Condo prefers an isolated subject, posturing or posing, holding gestures and glances that demonstrate they’re aware their image is being captured. Because these are typically fictional characters, the artist is both considering their existence at the exact moment he provides it. The individual and the archetype compete with each other within each of his subjects, as he pushes these visionary characters towards the beautiful and grotesque, working in the confusing territory between attraction and repulsion. A ruptured, abstracted face is often accompanied by pearls, jewels and adornments of luxury; drawings and paintings illustrating sex usually boil over into the comedic, often edging towards a darker perversion. As in the often conflicted psychology of the mind, one emotion is closely accompanied by its opposite.


All your “periods’ coexist in this polyphony: blue, clown, linear, volumic, monochrome, etc. It’s as if a symphony was articulating all the levels of your own “self” that you explore and simultaneously invent through your painting.

Félix Guattari

George Condo, Galerie Daniel Templon, 1990


Condo’s work wraps itself in several visions of art history. The list of references appending his name usually reads Goya, Velásquez, Matisse, Picasso. In his abstract figuration and collage we can observe Braque; in the windows of clouds we see Tiepolo. Condo seems to be able to borrow the brush of other painters when he works, as though they’ve contributed to a vocabulary of painting that invites his elaboration. In Multi-colored Farmer (2007), for example, the occupational archetype of a farmer expresses himself in a dialect that fuses Condo’s distinct language with Picasso’s pictorial vocabulary.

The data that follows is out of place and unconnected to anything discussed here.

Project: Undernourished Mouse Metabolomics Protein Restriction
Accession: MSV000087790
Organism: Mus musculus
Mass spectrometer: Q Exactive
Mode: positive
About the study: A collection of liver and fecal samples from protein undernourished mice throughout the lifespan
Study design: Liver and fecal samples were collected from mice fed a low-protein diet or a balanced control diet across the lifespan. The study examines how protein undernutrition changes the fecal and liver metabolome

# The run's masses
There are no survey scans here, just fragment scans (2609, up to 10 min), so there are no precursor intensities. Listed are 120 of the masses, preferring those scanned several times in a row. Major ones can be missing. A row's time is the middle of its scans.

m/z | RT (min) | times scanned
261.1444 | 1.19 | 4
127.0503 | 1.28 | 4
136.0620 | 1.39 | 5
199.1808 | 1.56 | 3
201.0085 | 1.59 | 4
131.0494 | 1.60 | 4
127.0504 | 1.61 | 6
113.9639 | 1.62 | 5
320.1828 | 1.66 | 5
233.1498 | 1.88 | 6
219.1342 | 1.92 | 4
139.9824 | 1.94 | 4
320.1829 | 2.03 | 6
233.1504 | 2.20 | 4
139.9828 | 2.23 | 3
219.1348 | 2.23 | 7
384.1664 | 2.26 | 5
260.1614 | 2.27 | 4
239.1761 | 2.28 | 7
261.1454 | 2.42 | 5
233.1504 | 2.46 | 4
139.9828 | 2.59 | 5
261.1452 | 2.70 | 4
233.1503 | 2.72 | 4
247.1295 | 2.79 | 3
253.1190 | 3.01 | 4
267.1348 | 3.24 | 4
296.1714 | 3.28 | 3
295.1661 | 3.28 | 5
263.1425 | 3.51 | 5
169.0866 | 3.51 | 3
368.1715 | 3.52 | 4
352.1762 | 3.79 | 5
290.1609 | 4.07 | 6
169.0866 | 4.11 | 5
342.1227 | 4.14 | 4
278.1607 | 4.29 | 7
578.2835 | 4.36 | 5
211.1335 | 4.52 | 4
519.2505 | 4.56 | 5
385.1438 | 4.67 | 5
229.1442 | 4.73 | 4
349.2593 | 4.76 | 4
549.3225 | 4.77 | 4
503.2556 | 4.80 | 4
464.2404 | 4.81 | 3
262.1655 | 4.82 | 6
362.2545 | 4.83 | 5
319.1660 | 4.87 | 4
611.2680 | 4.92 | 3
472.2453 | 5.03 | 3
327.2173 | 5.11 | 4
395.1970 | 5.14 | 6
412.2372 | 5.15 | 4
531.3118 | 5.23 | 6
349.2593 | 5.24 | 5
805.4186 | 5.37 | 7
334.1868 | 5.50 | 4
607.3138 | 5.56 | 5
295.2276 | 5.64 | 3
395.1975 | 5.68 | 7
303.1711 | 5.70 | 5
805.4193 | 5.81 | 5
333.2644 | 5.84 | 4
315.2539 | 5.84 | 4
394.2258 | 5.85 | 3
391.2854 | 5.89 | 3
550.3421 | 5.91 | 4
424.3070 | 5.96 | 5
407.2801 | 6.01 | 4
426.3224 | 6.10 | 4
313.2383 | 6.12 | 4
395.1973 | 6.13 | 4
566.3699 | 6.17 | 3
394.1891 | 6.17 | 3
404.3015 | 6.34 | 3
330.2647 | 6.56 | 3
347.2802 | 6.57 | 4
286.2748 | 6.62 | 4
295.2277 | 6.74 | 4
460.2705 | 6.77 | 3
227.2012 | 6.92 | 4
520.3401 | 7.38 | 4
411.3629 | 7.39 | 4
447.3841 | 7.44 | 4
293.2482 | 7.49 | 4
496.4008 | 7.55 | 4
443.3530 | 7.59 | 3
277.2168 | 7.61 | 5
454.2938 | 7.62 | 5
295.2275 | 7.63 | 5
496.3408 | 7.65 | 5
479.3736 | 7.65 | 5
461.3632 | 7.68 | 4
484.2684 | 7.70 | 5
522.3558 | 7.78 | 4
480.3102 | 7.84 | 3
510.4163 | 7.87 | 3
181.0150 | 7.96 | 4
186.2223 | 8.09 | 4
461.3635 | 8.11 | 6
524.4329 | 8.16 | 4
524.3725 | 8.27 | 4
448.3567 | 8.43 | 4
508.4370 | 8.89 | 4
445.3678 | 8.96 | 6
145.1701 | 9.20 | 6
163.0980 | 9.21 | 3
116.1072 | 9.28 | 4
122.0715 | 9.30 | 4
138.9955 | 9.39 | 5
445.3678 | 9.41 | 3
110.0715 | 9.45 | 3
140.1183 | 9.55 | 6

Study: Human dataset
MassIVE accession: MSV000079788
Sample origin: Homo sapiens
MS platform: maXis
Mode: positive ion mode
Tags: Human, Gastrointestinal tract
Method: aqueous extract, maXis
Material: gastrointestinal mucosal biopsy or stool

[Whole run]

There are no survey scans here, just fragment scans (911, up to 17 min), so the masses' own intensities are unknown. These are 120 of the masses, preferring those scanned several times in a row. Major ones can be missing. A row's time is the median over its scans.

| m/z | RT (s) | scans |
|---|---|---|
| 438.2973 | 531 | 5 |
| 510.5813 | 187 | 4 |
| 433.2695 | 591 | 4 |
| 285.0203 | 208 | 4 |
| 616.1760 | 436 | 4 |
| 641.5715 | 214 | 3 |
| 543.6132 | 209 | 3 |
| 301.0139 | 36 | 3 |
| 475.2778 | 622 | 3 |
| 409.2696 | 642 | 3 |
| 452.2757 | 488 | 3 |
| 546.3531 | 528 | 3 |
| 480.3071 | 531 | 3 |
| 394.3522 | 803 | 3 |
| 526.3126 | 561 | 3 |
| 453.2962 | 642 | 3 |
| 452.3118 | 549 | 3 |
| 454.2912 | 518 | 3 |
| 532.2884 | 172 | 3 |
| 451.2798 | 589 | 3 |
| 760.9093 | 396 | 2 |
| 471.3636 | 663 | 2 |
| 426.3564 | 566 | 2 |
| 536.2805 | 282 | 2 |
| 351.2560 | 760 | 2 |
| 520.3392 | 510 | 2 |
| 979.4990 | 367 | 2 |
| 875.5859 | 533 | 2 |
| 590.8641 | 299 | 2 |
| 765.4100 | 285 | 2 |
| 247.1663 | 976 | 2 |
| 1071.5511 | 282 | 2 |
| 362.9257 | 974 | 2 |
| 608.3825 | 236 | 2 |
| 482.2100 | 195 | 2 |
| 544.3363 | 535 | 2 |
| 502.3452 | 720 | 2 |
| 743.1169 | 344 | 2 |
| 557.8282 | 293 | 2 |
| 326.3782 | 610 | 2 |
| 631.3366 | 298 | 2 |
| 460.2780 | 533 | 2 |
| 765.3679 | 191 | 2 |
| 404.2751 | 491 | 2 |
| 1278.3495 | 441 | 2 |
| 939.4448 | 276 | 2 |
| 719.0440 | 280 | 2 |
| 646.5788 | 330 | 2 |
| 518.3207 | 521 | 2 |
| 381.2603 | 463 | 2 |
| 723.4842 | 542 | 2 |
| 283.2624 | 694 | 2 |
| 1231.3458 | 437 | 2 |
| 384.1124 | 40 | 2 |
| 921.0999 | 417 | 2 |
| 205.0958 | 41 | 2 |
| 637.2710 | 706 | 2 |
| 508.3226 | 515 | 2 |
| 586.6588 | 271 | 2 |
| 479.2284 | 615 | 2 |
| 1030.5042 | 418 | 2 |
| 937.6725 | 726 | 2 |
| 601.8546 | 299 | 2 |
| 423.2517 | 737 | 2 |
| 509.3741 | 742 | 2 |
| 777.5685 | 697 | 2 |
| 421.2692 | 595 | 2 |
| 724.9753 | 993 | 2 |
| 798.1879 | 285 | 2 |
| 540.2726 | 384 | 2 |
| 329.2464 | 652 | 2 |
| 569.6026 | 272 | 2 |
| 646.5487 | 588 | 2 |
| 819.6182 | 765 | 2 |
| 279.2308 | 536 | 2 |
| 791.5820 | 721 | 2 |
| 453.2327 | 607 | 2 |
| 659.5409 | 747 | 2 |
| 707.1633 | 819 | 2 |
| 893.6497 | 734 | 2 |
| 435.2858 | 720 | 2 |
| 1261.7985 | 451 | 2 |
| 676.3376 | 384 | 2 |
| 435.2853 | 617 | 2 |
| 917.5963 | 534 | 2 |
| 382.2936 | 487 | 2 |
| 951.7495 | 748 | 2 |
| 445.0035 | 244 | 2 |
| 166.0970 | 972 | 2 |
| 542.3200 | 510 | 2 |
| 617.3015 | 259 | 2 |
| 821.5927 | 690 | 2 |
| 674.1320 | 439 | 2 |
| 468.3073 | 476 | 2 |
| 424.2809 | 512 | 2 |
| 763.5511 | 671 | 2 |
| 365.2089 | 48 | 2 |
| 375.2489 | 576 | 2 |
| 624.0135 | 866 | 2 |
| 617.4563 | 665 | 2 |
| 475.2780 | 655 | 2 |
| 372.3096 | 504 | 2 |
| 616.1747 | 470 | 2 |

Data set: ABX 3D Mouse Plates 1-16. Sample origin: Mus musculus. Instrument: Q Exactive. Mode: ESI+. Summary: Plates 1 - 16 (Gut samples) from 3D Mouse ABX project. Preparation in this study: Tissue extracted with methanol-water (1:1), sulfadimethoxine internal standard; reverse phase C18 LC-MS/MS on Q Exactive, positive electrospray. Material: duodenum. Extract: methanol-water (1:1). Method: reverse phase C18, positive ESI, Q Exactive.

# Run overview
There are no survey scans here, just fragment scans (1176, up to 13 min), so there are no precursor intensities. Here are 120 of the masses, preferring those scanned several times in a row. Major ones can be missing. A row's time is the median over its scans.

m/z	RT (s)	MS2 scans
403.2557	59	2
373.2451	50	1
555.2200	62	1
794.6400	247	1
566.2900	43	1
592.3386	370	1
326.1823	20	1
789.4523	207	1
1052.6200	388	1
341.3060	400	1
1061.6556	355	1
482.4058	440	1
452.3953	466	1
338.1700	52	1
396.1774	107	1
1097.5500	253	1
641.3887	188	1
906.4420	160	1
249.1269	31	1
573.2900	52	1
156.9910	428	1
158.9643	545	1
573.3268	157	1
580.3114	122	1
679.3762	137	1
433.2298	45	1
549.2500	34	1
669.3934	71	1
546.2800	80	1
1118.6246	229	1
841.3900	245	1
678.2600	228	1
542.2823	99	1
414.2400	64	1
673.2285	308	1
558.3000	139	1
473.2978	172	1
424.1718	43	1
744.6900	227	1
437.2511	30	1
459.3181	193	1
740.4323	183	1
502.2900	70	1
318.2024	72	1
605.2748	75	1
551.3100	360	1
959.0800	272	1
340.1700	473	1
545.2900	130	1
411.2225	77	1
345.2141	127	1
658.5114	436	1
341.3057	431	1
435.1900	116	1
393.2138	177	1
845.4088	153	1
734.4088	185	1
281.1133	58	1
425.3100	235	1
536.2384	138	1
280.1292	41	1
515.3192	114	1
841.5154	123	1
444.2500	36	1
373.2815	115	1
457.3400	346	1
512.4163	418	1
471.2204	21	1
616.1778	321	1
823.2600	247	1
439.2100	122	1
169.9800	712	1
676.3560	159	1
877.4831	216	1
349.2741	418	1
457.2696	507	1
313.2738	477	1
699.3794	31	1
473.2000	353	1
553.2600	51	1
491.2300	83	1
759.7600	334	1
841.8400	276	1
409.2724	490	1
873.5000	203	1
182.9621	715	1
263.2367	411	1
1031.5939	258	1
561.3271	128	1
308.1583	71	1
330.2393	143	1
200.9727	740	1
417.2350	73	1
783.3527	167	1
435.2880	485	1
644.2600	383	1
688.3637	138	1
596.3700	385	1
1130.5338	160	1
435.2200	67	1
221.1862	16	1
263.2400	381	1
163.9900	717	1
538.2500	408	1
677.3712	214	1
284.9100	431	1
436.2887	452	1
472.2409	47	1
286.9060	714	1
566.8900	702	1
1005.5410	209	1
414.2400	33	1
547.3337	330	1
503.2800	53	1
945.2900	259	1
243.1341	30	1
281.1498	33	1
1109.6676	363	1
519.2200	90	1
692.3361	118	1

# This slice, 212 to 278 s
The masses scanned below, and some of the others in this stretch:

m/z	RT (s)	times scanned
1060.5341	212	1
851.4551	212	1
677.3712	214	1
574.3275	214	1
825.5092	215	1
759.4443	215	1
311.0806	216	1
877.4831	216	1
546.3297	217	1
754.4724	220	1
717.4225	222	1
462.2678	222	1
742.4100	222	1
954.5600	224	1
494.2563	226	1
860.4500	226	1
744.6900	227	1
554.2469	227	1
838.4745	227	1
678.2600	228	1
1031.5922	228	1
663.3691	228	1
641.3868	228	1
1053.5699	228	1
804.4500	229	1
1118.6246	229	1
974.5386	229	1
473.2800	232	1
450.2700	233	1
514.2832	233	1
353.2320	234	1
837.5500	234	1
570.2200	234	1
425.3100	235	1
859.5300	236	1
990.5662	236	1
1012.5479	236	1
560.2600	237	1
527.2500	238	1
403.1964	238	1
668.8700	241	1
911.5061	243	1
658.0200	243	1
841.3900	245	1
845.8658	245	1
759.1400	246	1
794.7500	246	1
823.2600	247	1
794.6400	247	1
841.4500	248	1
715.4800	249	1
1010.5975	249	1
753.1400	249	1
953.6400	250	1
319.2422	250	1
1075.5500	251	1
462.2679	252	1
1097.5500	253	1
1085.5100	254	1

The artist rarely strays away from representing human beings, distorted and garbled as they may be. Even in his more abstracted paintings and collages, there is an explicit sense that they are depicting the density that amasses in the human mind. Panic Room (2009) is composed of several overlapping faces and the hectic vibrations that the personalities omit. Morteratsch (1987), named after a glacier in Switzerland’s Bündner Alps, demonstrates Condo’s early pursuit of the pictorial space that blends a material landscape with a frenzied psychological projection that it might incur.


Condo’s figures are renowned for their exaggerated forms – a face is often led by a slope to a shoulder without consideration of a neck, an eye protrudes painfully, lips permanently kiss a nose. Showgirl (2008) is a prurient dancer, overpopulated with limbs that wrap around themselves, her pose balanced tentatively on a glass sphere that replaces a foot at the end of one of her three legs. Despite the derangement or perversion, Condo paints, draws and sculpts with august realism that recalls the old masters. In his work, there is a collision between the chimerical and quotidian, enigma and overexposure, between deep historical recesses and the immediate moment of applying paint to a surface. Having amassed an encyclopaedia of characters and a host of visual mannerisms over the last three decades, it’s possible to talk about Condo’s work as constituting a fully-furnished world.

-Liv Barrett


Oil on canvas, 36 x 36 inches (91 x 91 inches) Oil on canvas, 36 x 36 inches (91 x 91 inches) Oil and crayon on canvas, 59 X 63 inches (150 x 160 cm) Oil on canvas, 36 x 36 inches (92 x 92 cm) Oil on canvas, 60 x 48 inches (152.5 x 122 cm) Mixed media and collage on paper, 47 1/4 x 35 inches (120 x 88.9 cm) Oil on canvas, 46 x 44 inches (122 x 118 cm) Contè crayon on paper, 30 x 22 1/4 inches (76.2 x 56.5 cm) George Condo, Installation View, 2012 George Condo, Installation View, 2012 George Condo, Installation View, 2012 George Condo, Installation View, 2012 George Condo, Installation View, 2012 George Condo, Installation View, 2012